If I regret any of my columns from this year, it would be February's "Middle-class guilt." My regret isn't so much over the views I tried to express, but over the fact that I haven't yet negotiated a comfortable balance between the nuanced views I try to maintain and my emotional writing style, which tends to be excessive and – as my mother complains – angry. This year, the angry tone has too often drowned out the "voice of reason" I've striven to be.
In February, I wrote: "Middle-class guilt … is really only the false (and psychologically unbearable) notion that your woeful, half-informed, lifelong mea culpa will set the world straight, and make it easier for a billion people to starve everyday. I'm quite fed up with this notion, and also with the insinuation of 'apathy' or, worse, malevolence on the part of those unwilling to posture themselves in such a self-serving fashion."
I tried to identify this guilt as only unproductive. It doesn't make the world a better place. If you feel "guilty" about your privileged position in the world and are motivated to action, it wasn't guilt that motivated you. It was something else. My column was long on the critical but too short on the constructive; I should have concluded by advocating the persistent cultivation of that "something else" within each of us.
Some thought I was equating middle-class guilt with the faintest empathy for those suffering around the world, and thus attacking anyone who felt that wimpy empathy stuff. That criticism deeply disturbed me.
Whether or not one identifies with radical "activists" isn't a proper metric of humanitarian commitment. Many who might otherwise sympathize with the aims of radical politics are repelled by the kind of exhibitionists who, to quote an admiring Daily columnist, "find themselves sinking into the ground with the weight of all the fucked up shit in the world on their shoulders." I'm a strict Aristotelian in the sense that I think motives and intentions are important in evaluating virtuous behaviour. My argument in the "Middle-class guilt" column was against those who "posture themselves in such a self-serving fashion," not at all against those who recognize and try to combat injustice for sincere and well-considered reasons. Obviously, sincere motives and self-serving guilt can coexist within the same person, but the latter is merely a false solution to an obviously real problem.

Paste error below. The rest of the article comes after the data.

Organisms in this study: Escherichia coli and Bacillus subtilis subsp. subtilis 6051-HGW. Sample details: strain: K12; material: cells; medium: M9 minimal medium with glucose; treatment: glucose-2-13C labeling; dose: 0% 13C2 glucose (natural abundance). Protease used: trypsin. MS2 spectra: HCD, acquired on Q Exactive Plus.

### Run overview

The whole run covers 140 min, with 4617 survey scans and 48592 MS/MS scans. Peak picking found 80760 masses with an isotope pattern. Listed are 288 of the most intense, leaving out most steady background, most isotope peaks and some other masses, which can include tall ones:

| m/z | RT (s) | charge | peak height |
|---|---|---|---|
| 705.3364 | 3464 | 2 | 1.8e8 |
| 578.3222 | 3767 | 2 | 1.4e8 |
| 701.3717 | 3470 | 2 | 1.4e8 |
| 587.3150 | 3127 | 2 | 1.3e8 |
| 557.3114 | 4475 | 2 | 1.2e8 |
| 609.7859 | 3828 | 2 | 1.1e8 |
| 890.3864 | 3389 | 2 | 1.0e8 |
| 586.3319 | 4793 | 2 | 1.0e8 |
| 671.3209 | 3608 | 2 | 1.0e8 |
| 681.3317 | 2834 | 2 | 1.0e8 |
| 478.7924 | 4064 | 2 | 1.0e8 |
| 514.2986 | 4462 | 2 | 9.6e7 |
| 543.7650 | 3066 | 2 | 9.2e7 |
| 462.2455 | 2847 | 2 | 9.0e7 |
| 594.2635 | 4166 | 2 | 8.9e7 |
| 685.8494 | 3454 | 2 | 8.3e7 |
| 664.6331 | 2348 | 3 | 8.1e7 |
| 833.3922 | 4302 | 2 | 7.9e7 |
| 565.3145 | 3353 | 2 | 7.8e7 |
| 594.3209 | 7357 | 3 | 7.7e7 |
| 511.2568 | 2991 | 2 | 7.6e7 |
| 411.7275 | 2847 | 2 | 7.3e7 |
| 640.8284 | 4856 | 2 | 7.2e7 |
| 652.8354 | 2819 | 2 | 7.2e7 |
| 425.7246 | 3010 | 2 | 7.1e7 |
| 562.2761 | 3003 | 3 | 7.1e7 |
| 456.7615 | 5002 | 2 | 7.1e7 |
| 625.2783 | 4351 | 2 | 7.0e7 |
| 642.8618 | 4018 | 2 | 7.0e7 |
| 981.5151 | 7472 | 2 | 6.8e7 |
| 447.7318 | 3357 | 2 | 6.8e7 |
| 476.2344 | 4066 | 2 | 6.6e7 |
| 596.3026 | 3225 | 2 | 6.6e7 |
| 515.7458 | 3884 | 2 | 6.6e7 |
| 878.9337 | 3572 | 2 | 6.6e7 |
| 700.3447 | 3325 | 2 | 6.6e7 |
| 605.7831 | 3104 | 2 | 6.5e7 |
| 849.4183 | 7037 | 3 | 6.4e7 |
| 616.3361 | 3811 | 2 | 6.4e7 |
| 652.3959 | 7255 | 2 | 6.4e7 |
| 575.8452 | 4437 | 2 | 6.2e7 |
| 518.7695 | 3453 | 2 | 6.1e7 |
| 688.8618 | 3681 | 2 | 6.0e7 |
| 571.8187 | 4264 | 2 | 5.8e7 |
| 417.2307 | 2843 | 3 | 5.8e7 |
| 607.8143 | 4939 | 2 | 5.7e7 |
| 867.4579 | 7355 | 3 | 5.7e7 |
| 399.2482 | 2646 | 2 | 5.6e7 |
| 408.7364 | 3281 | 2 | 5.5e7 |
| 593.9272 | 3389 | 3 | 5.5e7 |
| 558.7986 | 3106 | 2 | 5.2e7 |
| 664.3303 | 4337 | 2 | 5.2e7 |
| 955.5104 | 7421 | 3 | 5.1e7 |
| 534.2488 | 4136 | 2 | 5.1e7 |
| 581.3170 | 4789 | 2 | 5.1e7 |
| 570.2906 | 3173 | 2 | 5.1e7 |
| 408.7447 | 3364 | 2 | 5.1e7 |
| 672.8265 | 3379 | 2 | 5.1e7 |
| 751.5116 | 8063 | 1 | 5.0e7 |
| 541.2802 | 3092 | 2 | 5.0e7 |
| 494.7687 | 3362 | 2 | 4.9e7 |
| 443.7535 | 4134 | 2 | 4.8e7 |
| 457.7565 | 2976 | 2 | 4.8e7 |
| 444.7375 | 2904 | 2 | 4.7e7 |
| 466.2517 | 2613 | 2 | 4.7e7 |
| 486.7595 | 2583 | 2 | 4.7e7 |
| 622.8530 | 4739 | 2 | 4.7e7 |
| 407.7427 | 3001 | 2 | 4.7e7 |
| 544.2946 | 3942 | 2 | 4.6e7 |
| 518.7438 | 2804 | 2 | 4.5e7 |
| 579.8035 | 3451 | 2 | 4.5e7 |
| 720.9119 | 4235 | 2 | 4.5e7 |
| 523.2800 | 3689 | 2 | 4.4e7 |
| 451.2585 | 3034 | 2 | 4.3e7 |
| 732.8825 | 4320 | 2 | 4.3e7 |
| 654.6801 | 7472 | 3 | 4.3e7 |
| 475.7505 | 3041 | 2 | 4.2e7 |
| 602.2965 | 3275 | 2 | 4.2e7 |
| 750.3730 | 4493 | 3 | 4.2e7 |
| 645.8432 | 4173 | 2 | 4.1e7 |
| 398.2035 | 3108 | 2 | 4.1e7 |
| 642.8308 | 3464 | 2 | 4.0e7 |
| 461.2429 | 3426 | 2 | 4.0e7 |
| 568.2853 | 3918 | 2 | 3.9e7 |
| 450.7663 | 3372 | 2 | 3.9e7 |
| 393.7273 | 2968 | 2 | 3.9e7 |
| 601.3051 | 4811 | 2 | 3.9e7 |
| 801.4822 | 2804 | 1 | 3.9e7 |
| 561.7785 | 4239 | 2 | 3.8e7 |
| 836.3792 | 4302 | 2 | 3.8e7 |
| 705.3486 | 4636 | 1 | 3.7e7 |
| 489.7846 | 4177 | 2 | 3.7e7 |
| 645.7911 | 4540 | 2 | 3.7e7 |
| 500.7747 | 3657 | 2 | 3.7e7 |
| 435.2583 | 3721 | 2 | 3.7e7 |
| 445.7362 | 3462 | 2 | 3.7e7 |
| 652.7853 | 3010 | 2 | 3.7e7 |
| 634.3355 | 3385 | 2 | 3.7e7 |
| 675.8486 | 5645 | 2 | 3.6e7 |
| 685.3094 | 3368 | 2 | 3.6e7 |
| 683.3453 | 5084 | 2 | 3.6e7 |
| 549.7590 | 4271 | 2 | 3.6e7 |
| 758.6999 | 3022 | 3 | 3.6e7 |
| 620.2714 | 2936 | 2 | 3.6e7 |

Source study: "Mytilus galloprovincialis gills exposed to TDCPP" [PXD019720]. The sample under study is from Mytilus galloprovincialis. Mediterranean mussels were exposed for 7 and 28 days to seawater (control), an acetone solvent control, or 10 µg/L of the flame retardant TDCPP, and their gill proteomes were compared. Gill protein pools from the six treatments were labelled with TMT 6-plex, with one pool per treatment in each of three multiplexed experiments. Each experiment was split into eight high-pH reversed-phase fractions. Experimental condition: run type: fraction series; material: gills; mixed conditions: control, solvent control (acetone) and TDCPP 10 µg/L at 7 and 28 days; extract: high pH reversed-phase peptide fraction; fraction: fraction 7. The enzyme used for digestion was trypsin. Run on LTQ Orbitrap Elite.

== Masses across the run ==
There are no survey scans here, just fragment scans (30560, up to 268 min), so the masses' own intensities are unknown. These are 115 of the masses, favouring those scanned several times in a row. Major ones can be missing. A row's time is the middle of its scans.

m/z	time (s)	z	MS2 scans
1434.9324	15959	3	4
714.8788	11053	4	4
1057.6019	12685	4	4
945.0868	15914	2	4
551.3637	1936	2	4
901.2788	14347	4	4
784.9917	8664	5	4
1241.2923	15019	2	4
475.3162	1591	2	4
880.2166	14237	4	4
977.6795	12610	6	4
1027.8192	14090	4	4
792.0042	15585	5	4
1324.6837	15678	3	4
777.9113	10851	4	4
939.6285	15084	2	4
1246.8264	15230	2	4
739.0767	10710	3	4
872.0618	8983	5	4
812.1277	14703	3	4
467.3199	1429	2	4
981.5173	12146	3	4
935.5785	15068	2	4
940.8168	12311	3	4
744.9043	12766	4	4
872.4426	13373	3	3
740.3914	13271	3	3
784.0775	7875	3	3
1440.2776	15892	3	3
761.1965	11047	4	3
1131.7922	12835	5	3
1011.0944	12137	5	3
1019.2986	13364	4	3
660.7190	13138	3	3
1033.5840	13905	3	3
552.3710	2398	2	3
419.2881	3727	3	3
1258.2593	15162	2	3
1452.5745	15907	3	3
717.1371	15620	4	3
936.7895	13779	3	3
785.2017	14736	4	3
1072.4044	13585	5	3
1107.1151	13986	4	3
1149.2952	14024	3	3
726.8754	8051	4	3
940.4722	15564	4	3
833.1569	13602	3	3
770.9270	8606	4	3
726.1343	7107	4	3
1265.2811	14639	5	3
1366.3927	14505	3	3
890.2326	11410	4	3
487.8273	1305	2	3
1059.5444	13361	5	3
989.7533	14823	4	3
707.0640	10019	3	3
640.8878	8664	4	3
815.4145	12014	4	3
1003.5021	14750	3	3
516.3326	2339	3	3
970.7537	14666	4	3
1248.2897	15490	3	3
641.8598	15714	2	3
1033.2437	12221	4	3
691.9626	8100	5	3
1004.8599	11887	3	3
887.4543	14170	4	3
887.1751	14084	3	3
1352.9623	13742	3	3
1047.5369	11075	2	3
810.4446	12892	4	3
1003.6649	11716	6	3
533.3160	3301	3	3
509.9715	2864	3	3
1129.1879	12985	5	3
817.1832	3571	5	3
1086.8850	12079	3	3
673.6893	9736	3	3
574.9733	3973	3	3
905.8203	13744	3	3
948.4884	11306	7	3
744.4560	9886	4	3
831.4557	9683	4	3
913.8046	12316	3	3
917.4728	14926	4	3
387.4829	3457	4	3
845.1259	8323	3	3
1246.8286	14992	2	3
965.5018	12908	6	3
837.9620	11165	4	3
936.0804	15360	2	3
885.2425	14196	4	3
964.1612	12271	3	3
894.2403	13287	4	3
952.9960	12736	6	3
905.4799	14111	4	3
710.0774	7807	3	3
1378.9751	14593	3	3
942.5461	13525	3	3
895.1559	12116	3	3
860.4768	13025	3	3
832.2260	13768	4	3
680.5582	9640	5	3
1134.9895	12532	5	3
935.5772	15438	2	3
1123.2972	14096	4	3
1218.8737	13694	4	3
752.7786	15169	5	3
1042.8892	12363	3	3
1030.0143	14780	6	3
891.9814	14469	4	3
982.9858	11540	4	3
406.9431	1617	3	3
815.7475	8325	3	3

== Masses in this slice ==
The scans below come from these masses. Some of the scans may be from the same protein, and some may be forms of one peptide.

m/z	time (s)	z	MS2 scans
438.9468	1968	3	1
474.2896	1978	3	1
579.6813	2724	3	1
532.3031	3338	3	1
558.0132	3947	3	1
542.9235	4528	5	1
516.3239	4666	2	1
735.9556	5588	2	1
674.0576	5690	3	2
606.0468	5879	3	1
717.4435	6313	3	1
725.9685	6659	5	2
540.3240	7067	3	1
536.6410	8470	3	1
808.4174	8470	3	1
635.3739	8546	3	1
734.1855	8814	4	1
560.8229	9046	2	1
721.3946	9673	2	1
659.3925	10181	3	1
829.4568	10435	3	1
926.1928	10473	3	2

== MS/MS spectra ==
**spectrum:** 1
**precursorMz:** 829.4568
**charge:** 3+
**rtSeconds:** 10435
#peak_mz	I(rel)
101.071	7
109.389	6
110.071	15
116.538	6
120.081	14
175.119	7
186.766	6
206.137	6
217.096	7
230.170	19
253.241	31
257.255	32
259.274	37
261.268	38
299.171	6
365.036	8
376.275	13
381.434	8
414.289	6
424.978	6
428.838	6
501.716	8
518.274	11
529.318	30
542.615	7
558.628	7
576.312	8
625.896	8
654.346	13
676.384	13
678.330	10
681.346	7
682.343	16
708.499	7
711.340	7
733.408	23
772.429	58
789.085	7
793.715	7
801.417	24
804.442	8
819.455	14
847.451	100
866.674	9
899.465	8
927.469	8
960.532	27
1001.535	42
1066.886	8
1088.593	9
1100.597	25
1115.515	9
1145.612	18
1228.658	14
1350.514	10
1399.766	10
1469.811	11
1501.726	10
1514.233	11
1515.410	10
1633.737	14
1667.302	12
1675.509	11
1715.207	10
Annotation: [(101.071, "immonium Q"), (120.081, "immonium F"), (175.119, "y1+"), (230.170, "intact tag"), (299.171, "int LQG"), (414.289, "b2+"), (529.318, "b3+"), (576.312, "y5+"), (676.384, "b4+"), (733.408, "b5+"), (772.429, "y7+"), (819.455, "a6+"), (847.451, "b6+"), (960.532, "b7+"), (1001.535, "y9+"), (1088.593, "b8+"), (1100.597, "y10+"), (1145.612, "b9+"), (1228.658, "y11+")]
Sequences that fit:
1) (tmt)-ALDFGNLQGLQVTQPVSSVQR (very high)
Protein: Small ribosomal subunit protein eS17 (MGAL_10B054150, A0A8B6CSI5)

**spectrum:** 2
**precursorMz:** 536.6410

John Stuart Mill wrote about how opinions, unless vigorously challenged and defended, eventually harden into reflexive dogma, and the reasons why those opinions are considered true are forgotten. They become vapid, lifeless slogans that nobody cares to take the time to understand.
Among our peers there's really no challenging the notion that "fucked-up shit" exists in the world, and we all share a basic conception of what that shit looks like. We speak the same basic language; we just disagree on the definition and application of certain terms.
The progressive consensus among our generation has fostered an endemic laziness of thought, a social milieu in which mentioning in passing that shit is fucked – or, worse, wearing your recognition of shit as fucked like a badge of honour – is of the utmost importance should a student wish to avoid being considered a heartless apologist for exploitation and greed.
I'm not advocating an alternative to progressivism, or any kind of worldview that denies the existence of fucked-up shit or our individual responsibility to make shit un-fucked. I'm advocating sincerity and an individual re-examination of whether you're doing the right things for the right reasons.
"Middle-class guilt" resulted from my frustration with being lectured on ethics and social justice by people whose motives I found base and distasteful. I still feel the same way, but I should've been clearer on what I was advocating as a positive alternative. Some of the criticism stung, but in the future I'll assert more forcefully my refusal to be caricatured by anybody, including myself.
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